In this issue
Recently, I was invited to participate in the annual shareholders’ meeting of a large, third-generation European company. The high point of the meeting was the appearance of the founder’s wife, a remarkably clear-headed, charismatic woman of 95. From her wheelchair, she addressed the group of 36 descendants and their spouses in one of the most moving talks I have ever heard.
Alvin and Heidi Toffler appear to be Newt Gingrich’s favorite futurists. The Republican Speaker of the House quotes their books frequently and says he often seeks their counsel. They have been highly visible as speakers on the same platforms with the Georgia Congressman in recent months.
It’s amazing. Most successful family business owners toil their entire lives to build the business and the family’s wealth. Yet the day they die is a big payday for the IRS. Far too many business families overpay their estate tax. They give away money they could have kept had they made changes in their estate plans.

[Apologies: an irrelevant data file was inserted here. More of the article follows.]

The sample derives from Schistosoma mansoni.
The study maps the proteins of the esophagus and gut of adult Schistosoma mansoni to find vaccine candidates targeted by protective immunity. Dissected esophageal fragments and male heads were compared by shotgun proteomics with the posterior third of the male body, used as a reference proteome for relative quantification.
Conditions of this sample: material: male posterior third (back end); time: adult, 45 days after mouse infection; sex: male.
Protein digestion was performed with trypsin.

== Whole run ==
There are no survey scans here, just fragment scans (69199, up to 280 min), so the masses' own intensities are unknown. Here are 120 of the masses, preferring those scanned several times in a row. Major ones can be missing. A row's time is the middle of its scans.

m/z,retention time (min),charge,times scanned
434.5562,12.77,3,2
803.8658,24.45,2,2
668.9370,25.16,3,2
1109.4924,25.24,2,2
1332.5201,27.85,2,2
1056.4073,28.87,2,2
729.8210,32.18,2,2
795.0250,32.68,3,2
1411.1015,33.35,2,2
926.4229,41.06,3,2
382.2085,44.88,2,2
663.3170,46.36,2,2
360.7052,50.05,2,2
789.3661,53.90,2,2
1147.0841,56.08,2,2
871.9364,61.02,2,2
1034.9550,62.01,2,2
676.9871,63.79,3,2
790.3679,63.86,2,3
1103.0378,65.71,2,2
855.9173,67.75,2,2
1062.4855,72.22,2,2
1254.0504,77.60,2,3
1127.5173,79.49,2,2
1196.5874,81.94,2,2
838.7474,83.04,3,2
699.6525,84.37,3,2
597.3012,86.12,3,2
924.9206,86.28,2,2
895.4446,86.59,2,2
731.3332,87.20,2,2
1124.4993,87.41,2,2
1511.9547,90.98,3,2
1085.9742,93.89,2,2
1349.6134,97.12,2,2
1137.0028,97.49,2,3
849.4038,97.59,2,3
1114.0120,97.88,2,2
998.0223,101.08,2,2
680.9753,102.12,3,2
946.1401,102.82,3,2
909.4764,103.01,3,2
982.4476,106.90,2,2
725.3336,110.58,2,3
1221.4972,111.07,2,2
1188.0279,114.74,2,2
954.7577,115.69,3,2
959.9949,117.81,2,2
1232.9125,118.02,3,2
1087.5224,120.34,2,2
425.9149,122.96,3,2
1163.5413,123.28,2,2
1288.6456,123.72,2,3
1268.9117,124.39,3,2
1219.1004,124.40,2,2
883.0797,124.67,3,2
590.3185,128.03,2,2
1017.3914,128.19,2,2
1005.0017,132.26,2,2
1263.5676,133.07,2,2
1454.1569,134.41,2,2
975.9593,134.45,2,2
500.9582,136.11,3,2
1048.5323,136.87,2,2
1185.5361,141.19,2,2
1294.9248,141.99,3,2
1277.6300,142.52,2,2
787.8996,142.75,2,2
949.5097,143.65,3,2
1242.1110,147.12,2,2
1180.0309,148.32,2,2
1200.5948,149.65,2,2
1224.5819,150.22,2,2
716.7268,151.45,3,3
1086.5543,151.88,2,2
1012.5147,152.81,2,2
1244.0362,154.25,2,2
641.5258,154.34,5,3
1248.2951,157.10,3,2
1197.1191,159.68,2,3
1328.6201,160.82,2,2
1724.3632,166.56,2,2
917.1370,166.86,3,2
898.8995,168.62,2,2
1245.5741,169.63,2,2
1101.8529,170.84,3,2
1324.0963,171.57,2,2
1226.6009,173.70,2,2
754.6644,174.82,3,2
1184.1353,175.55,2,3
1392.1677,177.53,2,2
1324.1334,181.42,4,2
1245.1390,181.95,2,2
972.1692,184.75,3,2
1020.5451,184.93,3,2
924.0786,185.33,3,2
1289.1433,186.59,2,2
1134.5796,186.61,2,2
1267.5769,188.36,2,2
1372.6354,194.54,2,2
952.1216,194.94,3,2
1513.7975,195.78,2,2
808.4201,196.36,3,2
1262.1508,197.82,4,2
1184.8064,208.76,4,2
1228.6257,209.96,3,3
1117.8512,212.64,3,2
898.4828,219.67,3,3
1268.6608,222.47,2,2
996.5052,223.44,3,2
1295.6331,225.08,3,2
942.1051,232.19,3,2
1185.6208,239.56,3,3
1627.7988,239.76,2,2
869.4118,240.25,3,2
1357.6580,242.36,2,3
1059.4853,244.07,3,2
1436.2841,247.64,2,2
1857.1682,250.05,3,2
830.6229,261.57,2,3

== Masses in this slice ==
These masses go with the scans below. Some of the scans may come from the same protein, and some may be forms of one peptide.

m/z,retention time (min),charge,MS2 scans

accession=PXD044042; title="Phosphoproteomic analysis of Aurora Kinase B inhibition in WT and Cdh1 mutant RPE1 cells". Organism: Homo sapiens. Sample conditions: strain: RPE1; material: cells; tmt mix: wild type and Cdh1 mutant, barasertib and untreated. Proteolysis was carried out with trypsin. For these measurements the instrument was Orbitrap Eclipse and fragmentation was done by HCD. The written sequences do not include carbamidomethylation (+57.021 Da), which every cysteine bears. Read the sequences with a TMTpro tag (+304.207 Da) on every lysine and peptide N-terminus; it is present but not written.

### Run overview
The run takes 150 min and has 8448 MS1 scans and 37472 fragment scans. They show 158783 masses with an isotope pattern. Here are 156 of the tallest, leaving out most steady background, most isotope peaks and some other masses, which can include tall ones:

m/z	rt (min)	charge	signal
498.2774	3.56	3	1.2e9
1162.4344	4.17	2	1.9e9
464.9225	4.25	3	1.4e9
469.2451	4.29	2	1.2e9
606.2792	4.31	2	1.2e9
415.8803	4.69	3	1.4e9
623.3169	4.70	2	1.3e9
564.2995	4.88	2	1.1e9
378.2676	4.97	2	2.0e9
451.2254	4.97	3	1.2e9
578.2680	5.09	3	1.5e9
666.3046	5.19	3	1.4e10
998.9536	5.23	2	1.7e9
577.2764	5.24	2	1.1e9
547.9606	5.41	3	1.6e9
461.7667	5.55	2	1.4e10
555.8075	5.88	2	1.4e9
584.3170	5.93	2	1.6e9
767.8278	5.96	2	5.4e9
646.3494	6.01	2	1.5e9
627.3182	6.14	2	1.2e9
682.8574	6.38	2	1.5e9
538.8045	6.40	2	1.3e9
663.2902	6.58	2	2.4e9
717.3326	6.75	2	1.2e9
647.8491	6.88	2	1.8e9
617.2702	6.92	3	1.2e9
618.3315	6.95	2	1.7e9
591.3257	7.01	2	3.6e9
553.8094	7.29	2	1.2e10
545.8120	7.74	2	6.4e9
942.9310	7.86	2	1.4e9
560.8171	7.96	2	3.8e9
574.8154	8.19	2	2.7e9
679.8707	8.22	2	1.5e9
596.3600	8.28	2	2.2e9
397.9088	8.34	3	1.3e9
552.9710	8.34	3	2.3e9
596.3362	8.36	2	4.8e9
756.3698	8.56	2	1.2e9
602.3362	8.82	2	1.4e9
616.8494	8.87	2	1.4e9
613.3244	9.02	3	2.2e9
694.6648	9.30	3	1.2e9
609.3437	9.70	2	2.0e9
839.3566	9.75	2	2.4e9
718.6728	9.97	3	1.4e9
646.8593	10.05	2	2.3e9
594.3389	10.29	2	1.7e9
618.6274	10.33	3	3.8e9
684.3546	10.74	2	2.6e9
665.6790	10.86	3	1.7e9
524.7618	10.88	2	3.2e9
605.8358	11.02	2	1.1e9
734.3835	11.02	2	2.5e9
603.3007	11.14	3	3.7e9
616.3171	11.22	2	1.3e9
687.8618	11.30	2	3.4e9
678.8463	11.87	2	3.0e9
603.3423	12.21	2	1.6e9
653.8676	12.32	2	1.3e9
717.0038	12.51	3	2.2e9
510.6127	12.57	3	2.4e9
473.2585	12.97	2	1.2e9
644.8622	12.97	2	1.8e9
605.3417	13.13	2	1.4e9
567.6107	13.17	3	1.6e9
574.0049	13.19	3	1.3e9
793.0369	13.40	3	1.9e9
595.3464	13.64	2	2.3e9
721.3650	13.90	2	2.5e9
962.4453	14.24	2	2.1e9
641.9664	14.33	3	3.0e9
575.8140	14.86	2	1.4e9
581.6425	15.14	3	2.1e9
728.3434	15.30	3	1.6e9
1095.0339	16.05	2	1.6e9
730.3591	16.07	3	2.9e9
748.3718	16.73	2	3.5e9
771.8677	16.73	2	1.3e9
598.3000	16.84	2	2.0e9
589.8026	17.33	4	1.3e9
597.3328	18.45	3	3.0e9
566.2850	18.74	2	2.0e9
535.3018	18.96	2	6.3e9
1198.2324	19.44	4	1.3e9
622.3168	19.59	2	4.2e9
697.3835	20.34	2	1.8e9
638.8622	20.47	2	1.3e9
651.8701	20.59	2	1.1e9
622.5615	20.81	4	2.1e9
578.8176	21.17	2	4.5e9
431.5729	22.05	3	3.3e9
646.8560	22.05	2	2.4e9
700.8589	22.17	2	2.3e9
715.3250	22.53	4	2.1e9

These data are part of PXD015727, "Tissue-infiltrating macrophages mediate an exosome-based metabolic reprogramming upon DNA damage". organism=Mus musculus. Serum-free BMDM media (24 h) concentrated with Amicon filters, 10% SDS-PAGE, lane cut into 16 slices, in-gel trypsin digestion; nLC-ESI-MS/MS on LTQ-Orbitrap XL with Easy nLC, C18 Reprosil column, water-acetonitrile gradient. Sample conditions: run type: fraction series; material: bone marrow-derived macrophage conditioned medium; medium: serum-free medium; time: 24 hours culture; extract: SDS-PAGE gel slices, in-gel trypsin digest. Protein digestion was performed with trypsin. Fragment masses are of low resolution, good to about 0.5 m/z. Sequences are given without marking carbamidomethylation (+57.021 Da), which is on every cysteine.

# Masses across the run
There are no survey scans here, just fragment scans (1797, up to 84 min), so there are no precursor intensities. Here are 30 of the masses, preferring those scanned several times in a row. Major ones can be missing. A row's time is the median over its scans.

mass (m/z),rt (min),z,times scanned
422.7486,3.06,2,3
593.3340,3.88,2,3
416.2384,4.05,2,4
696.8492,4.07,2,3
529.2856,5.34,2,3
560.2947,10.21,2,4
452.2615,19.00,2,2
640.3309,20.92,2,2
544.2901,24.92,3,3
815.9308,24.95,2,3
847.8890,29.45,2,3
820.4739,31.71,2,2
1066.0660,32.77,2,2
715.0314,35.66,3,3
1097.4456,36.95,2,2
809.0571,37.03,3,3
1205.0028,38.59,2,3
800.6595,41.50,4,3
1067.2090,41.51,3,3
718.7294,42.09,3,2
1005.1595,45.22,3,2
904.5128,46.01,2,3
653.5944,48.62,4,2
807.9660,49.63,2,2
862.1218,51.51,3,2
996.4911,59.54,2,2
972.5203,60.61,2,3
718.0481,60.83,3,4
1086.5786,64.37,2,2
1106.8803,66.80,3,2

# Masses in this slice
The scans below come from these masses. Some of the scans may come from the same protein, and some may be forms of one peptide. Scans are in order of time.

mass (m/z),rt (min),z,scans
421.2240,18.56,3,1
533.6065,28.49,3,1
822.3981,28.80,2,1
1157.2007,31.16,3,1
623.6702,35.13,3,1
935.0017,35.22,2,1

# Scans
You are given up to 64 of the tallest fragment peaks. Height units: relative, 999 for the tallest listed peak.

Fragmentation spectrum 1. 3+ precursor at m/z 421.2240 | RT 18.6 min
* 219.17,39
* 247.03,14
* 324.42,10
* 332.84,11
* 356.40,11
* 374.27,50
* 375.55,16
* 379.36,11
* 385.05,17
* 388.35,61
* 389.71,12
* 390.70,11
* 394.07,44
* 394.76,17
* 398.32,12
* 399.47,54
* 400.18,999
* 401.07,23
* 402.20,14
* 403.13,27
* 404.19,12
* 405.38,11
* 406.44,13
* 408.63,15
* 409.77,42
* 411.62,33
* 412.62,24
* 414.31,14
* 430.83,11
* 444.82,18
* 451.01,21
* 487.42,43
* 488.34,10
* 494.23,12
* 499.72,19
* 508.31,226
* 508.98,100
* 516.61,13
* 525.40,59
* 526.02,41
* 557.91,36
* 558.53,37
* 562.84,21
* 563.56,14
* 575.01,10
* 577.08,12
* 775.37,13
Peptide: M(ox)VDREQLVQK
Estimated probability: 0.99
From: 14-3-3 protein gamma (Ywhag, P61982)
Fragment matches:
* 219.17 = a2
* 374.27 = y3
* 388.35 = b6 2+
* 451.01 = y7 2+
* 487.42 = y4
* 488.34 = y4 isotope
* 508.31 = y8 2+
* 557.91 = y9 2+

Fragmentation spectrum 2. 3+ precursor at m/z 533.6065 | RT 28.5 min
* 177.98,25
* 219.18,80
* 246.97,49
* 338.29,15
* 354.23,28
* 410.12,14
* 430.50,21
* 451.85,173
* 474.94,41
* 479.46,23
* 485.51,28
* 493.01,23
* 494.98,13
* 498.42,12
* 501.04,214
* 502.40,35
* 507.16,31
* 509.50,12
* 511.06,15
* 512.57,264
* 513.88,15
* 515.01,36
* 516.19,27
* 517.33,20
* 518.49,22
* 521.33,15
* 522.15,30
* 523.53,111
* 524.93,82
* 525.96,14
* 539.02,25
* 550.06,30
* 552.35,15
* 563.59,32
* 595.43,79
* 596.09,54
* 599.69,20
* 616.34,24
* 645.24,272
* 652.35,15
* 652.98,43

It happens more often than you think. A relative knowingly divulges confidential information to a competitor. A son or daughter leaves the firm, on good terms or bad, and starts a competing company right down the street. In many cases, family businesses have been harmed by both actions. Invariably, the owners assumed that information shared with the children or other relatives was confidential. Moreover, they believed that family members would never act against the best interest of the company.